Not surprisingly, the natural bounty of the lake area attracted settlers who built impressive homes such as the Djinn Palace that now lies on the premises of Oserian flower farm. The settlers’ lifestyle became a synonym for decadence during the two world wars,when they became the infamous Happy Valley society for their notorious parties and drug abuse.
In the 1960s and 1970s, a number of well known conservationists such as Joy Adamson, the author of Born Free, the elephant researcher Oria Douglas-Hamilton and Allan Root, nature filmer of world fame also became residents of the lake.
Between 1937 and 1950, Lake Naivasha actually became Kenya’s first international airport when it was used as a landing place for the flying boats of Imperial Airways that connected England with South Africa. The Imperial aircrafts were known for their comfort and speed, cutting down the travel time to East Africa to merely ten days.
The fertile soils and the abundance of fresh water have turned Lake Naivasha into one of Kenya’s prime agricultural regions. Farming started at the beginning of the 20th century, when the first white farmers – the most famous of all being Lord Delamere – settled around the lake. The pioneers introduced new plants and experimented with new animal breeds, undertaking ground breaking work which Kenya profits from until the very day.
But the list of failings is equally long: Neither sisal plantations, ostrich farms nor wineries had a lasting success.
Finally, horticulture, especially floriculture around the lake brought a lasting success. More than fifty multinational flower and horticultural companies offer some 50,000 people a steady income. In fact, the benefits of the horticultural business go far beyond as it has grown into the single biggest foreign exchange earner for Kenya.
Other tourist attractions:
In the vicinity of Lake Naivasaha, there are two smaller lakes i.e. Lake Oloiden and Lake Sonachi, a secluded green crater lake which lies within the private Crater Lake Game Sanctuary.
Hell’s Gate National Park:
What we know today as Hell’s Gate National Park, which is right in the South of Lake Naivasha, used to be a sisal plantation and a cattle ranch up to the 1970s when the conservationist Joy Adamson bought the land and donated it to the Kenyan government under the condition it was turned into a protected area.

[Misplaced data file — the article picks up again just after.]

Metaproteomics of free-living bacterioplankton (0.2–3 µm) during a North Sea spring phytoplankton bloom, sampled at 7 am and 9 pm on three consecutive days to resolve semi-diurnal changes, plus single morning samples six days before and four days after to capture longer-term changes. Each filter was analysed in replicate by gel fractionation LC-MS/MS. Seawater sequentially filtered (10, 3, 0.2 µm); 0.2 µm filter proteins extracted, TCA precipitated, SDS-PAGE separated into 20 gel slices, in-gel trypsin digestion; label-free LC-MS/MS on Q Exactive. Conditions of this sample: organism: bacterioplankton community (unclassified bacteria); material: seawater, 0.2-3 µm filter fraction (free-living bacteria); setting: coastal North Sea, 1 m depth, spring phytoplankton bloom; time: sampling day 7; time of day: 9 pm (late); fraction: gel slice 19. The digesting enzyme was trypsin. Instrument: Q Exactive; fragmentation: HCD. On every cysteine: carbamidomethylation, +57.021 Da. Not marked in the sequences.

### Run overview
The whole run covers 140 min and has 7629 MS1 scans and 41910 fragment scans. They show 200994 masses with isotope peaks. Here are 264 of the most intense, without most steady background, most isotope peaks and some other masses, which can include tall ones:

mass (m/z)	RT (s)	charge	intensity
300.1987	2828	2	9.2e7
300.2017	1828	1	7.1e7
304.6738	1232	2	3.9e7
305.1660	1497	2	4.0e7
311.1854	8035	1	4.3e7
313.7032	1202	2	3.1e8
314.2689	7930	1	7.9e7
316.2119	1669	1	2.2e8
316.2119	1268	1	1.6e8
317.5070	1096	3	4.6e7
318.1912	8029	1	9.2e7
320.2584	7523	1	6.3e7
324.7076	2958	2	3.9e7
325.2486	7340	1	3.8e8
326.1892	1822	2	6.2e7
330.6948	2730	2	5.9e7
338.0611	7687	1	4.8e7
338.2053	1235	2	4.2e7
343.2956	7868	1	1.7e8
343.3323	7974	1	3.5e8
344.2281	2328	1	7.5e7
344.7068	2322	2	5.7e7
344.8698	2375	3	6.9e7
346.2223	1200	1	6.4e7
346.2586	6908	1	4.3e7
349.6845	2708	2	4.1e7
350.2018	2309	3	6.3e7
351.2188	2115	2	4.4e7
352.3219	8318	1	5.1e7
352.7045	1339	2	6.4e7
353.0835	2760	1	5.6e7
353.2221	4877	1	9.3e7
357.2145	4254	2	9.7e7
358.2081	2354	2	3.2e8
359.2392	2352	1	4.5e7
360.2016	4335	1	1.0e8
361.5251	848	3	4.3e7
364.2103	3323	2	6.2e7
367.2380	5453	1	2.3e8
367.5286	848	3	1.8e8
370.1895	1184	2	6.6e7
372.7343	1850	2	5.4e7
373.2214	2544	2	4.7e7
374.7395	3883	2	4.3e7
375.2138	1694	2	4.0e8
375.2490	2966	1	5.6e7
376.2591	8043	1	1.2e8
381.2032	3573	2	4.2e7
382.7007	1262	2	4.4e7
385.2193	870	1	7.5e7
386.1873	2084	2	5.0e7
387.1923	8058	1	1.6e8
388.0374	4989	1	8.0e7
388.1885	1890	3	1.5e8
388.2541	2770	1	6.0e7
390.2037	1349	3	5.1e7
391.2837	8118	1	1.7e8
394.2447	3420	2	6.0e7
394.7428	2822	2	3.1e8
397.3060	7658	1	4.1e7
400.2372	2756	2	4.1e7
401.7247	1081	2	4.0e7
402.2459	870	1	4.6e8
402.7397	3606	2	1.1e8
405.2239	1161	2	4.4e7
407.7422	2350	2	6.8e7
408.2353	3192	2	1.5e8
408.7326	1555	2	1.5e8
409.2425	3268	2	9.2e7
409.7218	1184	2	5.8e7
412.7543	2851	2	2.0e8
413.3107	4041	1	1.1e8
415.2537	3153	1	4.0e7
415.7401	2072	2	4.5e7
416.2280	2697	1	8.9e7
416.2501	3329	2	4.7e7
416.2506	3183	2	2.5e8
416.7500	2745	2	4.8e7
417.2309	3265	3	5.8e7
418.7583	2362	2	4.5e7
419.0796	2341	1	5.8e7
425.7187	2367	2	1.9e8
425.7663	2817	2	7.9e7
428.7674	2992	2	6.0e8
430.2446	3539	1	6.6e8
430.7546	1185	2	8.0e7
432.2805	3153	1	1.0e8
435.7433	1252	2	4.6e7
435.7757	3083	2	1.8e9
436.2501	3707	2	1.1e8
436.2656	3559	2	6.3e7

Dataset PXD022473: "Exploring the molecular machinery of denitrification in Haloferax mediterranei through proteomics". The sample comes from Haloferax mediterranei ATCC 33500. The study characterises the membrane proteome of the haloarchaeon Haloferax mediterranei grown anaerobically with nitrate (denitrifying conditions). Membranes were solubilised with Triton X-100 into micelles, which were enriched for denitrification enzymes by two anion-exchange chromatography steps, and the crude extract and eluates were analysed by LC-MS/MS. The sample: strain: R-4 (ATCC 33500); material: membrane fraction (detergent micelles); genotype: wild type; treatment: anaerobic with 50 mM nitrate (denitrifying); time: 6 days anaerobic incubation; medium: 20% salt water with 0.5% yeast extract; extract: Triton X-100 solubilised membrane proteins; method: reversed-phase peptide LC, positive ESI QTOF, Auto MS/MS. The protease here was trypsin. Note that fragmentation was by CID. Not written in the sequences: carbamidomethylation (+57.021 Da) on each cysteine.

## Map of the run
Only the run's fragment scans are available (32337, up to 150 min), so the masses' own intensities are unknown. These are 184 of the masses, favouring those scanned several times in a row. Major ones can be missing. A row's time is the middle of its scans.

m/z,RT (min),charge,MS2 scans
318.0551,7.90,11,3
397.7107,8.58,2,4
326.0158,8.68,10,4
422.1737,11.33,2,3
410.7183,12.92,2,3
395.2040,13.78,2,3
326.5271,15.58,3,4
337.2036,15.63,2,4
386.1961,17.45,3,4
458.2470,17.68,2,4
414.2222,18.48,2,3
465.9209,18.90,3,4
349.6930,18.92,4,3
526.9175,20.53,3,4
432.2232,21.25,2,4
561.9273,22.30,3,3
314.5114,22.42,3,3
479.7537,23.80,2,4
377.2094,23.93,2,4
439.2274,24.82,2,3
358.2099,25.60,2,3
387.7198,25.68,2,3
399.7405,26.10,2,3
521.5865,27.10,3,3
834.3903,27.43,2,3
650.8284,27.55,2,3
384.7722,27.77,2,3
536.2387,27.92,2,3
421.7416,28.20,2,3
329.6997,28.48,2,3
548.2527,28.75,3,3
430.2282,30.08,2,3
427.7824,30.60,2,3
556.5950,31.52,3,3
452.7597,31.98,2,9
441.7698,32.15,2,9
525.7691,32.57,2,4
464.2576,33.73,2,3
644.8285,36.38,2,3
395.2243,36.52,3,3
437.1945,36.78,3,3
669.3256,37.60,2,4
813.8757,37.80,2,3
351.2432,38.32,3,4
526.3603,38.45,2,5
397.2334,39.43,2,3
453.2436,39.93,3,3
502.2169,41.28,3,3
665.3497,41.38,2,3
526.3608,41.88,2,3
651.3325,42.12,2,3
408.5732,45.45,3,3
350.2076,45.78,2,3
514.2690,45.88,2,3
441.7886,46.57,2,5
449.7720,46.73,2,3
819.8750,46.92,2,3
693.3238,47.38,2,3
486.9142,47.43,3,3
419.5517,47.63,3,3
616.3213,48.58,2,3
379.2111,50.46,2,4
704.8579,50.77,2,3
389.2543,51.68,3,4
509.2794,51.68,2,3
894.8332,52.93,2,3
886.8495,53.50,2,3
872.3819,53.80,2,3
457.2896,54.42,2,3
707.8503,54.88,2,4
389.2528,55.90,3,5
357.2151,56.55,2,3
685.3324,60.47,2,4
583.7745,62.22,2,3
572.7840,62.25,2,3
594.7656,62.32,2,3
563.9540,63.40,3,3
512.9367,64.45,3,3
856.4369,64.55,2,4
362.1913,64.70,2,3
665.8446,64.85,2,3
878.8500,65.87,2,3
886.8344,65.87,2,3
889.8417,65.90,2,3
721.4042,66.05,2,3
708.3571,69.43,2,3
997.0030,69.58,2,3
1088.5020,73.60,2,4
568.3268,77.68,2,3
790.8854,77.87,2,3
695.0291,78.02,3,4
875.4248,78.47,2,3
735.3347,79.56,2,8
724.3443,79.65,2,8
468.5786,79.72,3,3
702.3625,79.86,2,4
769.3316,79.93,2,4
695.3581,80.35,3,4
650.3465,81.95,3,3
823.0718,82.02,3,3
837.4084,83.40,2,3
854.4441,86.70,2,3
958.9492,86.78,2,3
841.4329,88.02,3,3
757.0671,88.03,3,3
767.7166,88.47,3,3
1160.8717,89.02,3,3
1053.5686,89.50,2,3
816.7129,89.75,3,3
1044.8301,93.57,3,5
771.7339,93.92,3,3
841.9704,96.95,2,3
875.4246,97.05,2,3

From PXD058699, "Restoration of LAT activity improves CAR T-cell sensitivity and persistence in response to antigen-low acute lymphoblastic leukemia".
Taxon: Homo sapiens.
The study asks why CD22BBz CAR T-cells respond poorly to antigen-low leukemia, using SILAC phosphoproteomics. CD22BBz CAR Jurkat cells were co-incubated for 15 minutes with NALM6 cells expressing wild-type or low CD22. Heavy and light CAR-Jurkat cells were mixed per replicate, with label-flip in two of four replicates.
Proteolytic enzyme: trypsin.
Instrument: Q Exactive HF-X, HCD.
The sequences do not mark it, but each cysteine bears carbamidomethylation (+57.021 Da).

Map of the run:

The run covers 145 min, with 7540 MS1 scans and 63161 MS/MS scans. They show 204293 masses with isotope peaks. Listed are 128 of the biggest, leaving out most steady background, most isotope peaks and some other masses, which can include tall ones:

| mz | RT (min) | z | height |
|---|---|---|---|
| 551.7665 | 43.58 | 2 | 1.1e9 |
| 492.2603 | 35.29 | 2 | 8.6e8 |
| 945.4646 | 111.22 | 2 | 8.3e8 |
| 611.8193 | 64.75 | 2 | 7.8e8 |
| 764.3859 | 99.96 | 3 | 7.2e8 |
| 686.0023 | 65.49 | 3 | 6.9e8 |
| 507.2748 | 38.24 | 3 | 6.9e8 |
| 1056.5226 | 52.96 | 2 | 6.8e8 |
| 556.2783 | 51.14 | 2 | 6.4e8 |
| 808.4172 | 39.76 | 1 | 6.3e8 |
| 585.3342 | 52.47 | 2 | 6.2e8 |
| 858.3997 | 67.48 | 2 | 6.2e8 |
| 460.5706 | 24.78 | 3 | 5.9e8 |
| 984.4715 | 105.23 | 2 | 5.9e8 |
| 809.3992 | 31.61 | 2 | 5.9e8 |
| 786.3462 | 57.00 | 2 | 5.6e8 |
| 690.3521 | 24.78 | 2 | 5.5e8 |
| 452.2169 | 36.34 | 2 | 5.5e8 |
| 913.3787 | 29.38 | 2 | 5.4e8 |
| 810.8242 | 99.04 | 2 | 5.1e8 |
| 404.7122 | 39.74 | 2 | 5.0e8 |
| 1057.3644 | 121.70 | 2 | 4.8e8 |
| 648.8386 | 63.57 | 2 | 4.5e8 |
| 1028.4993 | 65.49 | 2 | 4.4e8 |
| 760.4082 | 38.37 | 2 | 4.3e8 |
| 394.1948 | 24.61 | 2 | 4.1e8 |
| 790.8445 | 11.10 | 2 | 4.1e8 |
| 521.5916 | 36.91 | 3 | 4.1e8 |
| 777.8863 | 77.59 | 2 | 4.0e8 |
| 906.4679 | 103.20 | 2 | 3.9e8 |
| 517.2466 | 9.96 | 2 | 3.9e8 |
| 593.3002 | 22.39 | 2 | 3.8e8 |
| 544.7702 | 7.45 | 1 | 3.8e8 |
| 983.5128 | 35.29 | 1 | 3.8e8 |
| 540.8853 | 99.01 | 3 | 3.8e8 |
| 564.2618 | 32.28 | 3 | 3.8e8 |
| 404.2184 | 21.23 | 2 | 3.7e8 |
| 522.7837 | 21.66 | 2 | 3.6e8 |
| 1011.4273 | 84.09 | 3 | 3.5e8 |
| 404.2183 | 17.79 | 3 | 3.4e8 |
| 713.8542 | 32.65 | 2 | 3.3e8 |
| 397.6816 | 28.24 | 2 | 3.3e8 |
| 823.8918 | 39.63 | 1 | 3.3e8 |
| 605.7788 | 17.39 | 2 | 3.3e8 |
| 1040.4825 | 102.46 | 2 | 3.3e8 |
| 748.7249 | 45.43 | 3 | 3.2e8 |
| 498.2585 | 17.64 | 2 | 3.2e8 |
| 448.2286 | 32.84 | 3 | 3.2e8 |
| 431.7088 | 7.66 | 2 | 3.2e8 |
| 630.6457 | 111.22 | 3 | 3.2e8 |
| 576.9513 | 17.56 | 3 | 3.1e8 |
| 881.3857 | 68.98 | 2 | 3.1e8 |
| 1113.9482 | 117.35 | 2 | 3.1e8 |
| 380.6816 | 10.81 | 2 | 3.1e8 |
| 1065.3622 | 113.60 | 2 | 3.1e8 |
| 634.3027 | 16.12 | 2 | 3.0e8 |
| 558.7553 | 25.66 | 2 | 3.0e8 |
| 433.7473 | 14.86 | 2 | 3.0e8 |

Although its is only 68,5 sq km, the park that was gazetted in 1984 offers a thorough cross section of the Rift Valley’s landscapes, geology, flora and fauna. The park boasts an abundance of animal species, notably buffalo, zebra, eland, hartebeest, Thomson’s gazelle, Maasai giraffe, ostrich, baboon, klipspringer antelope and Channler’s mountain reed buck.
As lions and elephants are absent, Hell’s Gate National Park is one of few in Kenya where walking and cycling is permitted, making it ideal for hiking, biking, and rock climbing. Even better so, it can be easily reached with public means of transport which explains the high visitors numbers of up to 45,000 per year!
It is worth noting, that Hell’s Gate was the setting of the popular Lion King cartoon and when visiting Hell’s gates you will see many of outcrops and landscape features where Simba and his cronies stalked and walked.
Some parts of the Tomb Raider -another blockbuster movie with super star Angelina Jolie- were actually shot in the steep Njorowa gorge. Most people prefer to come here to do a spectacular hike. While entering the canyon you should be aware of the danger of flash floods that sweep through Njorowa after heavy rains.
Especially impressive are the manifold rock formations within the park, the notably huge basalt pillars, its massive red tinged august cliffs framing a temperamentally active interior of steam vents and bubbling springs which probably led to it earning the name Hell’s Gate.
In fact, signs of volcanism can be found everywhere. There are Fischer’s Tower, Central Tower and Southern Tower, the ancient plugs of long eroded volcanos which play a prominent role in local Maasai folk tales.
The Olkaria and Hobley’s volcanos are other attractions in the Southwestern part of the park which are rarely visited.
Possibly the most obvious of all volcanic traces are the many steam vents which are tapped by KenGen and channeled through a wide network of pipes to a geothermal power plant producing green energy.